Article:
As peculiarly eclectic and unexpected as any high-aiming club-evening should strive to be, The Basement's launch-night on Thursday 24th October 2002 was just as wild and triumphant as all had hoped for.
A sell-out a week in advance, with dozens turned away from the venue on the night itself, the five-hour party marked the convergence of producer Gordon Raphael's wide scope and passion for musical-innovation, and rockfeedback.com's continual efforts to merge and massage key talent into the public's consciousness. Aided by a headline-set from Ed Harcourt and sturdy support in the shape of El Hula, only the iconic special-guest Boy George could add further to an evening of such intrigue, colour and undeniable talent. So, yes, the theme of the occasion, 'Adventures In Pop', most certainly seemed a fitting title.
With classics such as Joy Division, Bjork, Super Furry Animals, Pulp, The Libertines and dozens more exerted from the outset, by the arrival of first act, the aforementioned El Hula, the room was in deep attentiveness with what to behold. A leopard-skin covered double-bass. Backing-singers, even. And a frontman in Blair Jollands so assured, smartly-clad and hot on his heels that the initial Bowie-cum-Dylan comparisons still didn't characterise the full picture.
With the opening, country-slumber of 'When The Devil Arrives At My Door', any fears of a continually-downbeat undertone throughout soon subsided into joy via the arm-waving hugeness of gospel-rock anthem 'Arena Of My Soul', or infectious 'Killer Landings' - which featured the first appearance of the evening from Boy George, who sang with Jollands to a feverish, rapturous response. And all this from the official, first-ever live-debut for the band... The prospects of this magic spreading seem indubitable.
It's a tough act to follow, but if anyone can, Harcourt can. Playing on a classic, black upright-piano, the accompaniment of Hadrian on trumpet and Leo on guitar set a cool tone for the intimate surroundings, with an early airing of 'Hanging With The Wrong Crowd' serving as particularly moving. But class doesn't come without its price.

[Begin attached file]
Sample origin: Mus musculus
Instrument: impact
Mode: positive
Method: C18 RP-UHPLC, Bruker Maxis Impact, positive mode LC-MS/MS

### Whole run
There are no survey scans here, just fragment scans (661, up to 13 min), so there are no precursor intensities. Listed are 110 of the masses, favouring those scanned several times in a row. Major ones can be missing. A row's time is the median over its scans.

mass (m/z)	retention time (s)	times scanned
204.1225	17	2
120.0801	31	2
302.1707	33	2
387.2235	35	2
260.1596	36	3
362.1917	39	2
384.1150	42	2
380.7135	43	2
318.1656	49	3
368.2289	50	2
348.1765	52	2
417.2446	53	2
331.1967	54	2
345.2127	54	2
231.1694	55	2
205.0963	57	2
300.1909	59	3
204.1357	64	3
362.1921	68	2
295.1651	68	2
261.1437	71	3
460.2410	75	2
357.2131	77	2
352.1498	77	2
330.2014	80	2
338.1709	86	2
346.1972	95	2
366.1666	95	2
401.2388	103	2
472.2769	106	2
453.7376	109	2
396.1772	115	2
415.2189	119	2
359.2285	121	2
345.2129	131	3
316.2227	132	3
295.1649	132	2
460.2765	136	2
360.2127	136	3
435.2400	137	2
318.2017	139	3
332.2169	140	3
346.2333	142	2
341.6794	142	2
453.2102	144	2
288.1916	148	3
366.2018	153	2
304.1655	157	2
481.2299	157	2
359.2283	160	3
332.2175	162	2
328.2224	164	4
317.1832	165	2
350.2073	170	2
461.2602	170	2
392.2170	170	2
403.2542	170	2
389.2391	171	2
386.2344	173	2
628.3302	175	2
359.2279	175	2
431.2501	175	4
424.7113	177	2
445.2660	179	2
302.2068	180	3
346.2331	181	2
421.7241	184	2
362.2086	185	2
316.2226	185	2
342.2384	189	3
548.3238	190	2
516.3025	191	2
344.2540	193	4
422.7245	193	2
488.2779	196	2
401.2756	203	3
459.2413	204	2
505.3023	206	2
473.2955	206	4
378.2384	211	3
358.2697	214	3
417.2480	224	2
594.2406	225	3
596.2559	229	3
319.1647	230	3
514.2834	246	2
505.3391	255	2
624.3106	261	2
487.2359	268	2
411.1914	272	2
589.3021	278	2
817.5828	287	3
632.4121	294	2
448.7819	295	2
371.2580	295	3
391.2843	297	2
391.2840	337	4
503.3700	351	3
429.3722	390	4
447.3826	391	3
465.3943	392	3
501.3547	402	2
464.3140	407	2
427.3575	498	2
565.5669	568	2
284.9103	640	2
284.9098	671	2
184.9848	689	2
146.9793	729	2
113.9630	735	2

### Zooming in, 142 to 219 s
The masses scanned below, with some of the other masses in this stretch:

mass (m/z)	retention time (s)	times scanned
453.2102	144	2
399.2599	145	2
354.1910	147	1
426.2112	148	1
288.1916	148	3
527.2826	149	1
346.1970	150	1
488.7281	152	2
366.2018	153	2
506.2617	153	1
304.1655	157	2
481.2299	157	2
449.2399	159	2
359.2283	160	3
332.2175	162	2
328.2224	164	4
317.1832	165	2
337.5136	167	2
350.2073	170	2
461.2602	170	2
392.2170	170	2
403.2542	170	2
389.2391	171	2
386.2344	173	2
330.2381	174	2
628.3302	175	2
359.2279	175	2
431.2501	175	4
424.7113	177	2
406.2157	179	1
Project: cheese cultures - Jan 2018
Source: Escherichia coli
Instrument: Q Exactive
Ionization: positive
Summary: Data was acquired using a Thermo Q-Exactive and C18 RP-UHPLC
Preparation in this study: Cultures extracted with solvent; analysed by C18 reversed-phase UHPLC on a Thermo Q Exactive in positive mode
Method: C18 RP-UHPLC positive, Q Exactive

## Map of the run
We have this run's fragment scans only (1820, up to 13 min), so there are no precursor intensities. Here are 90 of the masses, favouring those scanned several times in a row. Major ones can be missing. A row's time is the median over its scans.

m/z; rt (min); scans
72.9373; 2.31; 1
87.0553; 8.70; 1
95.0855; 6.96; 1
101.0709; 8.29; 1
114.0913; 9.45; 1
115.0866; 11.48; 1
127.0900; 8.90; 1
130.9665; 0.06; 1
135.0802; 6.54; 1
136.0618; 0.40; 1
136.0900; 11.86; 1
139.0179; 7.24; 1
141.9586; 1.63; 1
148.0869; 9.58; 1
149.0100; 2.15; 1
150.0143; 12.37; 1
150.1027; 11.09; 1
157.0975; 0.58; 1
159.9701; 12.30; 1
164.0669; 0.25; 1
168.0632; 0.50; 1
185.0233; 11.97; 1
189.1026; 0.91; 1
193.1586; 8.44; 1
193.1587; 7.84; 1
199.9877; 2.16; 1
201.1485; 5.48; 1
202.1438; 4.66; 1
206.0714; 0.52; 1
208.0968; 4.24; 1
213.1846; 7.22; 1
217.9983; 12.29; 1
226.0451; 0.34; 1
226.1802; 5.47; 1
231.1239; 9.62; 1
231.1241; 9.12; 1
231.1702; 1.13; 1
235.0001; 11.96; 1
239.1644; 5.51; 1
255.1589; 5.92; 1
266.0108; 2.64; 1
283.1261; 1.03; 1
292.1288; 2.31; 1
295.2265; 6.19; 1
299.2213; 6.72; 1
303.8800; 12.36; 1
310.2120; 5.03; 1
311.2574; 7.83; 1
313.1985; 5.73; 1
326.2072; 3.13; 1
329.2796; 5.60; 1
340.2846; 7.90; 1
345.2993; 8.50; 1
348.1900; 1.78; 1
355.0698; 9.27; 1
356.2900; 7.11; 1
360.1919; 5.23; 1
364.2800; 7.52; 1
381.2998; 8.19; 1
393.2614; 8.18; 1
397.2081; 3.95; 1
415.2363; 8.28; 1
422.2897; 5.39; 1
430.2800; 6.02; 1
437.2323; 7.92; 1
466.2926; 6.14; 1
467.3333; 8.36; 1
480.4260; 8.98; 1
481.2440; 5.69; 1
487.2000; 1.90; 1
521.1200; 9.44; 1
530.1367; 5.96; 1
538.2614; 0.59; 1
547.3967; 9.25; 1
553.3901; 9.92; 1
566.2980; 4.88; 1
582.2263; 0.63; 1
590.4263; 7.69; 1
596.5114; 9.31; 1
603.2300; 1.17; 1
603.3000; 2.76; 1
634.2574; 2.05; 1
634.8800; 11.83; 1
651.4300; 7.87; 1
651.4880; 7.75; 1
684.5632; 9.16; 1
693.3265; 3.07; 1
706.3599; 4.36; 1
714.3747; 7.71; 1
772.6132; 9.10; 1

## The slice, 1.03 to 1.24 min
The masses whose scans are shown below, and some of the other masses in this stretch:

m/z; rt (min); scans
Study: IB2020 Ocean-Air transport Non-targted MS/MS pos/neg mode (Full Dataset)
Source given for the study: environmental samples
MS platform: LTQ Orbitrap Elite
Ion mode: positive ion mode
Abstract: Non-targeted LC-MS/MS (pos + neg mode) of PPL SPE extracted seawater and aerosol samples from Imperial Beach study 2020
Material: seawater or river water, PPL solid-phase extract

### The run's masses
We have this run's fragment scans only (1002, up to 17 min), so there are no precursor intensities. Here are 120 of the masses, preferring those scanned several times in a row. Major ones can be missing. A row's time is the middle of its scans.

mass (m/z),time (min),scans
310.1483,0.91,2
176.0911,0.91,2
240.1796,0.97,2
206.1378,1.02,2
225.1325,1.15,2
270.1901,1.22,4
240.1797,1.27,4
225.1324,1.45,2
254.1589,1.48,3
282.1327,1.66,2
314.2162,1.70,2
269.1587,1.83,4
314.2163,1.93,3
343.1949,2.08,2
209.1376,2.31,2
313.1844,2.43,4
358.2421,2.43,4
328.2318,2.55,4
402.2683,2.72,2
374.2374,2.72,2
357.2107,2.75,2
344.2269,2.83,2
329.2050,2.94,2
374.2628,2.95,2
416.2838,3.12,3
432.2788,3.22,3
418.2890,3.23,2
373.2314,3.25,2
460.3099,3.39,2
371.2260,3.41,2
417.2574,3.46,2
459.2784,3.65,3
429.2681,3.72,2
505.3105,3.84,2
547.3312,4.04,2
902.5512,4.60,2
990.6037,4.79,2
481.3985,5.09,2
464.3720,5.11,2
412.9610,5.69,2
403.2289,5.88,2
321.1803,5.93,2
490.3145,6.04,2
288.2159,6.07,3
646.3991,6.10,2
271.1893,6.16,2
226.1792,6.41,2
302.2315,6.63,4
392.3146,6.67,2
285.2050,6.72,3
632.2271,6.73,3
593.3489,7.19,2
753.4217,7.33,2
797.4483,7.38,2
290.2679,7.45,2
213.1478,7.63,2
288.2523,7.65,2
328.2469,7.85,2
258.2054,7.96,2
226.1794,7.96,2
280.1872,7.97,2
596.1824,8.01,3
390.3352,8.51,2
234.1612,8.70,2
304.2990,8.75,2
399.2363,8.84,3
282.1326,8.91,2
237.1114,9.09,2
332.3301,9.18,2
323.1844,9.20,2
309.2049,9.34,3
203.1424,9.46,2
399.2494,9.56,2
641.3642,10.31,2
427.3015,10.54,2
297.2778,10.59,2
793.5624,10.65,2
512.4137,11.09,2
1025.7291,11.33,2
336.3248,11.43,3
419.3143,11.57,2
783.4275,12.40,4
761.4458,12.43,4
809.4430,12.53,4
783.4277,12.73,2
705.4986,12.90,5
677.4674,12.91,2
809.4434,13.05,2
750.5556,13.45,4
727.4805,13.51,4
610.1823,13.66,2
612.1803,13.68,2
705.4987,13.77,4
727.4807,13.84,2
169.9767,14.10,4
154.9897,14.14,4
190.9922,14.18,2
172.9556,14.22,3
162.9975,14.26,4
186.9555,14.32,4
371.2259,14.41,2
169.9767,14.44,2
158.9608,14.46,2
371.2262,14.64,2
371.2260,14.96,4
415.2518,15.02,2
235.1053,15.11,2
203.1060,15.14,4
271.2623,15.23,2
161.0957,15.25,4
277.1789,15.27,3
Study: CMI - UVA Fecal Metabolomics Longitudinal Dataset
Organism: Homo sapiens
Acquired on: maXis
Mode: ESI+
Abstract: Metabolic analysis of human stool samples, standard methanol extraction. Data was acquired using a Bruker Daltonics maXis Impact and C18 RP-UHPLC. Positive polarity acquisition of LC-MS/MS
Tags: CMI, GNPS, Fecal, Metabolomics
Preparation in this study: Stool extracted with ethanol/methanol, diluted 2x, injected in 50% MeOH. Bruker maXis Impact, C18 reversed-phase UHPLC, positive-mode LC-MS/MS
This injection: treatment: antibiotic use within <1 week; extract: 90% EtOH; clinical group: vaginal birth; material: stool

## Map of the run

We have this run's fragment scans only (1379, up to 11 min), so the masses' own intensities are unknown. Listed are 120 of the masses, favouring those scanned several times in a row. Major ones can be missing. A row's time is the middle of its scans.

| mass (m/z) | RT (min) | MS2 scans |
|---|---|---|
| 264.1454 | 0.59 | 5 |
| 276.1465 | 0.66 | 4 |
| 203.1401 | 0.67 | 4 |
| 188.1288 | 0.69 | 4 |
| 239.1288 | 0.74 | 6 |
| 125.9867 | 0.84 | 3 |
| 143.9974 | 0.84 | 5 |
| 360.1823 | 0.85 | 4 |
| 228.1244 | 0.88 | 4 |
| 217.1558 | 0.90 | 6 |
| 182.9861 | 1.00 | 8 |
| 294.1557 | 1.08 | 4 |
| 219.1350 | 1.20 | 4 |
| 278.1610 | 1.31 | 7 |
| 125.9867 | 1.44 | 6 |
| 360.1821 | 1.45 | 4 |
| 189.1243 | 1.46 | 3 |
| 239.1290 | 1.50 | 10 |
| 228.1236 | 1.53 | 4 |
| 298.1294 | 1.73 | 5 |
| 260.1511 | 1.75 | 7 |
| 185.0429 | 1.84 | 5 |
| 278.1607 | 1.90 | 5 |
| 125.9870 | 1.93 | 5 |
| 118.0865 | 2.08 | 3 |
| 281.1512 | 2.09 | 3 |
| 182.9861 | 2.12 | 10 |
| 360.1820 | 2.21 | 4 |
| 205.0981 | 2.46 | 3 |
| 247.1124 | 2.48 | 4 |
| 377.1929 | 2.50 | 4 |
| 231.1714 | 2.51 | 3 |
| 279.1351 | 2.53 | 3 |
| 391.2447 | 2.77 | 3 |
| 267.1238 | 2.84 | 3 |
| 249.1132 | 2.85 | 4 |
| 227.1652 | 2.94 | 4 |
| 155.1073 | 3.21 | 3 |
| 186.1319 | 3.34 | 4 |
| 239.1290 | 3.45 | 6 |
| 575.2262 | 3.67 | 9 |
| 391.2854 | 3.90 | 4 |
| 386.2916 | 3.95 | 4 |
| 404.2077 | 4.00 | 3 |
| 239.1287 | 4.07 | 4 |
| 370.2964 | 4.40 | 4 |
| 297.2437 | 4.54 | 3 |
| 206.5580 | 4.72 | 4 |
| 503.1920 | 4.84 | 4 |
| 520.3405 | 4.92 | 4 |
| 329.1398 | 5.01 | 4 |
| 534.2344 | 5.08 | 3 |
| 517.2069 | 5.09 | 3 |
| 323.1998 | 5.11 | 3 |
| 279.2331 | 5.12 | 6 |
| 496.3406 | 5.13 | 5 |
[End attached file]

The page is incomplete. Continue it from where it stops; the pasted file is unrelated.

Half-way through, following twenty minutes of sublime, understated charm, the power in the sound-desk cuts out in true, clichéd, opening-night style. Panic. Except Ed waives such a challenge, inviting the audience closer to the stage, where he proceeds to play and sing without the aid of amplification - even the stark boldness of 'I've Become Misguided' sounding as huge as ever, perks experienced during covers of Kylie and Phil Collins, and the crowd's own vocal-participation adding a unique ambience to the event. Over ten songs in, and it's decided that proceedings shall end on his typically-rousing 'Shanghai', which features the full, obligatory piano-bashing ending, Harcourt resting on the object before tossing his band-mates' instruments amidst the contraption. An apt close, by all means.
The ensuing hour and a half is packed with classic floor-fillers as selected and played by Mr B George, with much disturbing dancing triggered off, not to mention a sing-a-long 'It Must Be Love' by Madness, and mysterious repeat-plays of both The Smiths and Eminem on numerous occasions. The enjoyment is only sidetracked to humour when a nearby notable falls off a table amidst the shenanigans.
Then that was it. Coats collected and home-time for all. If you were there - thanks for coming down. If not, maybe see you next month; after all, just what will happen is beyond us.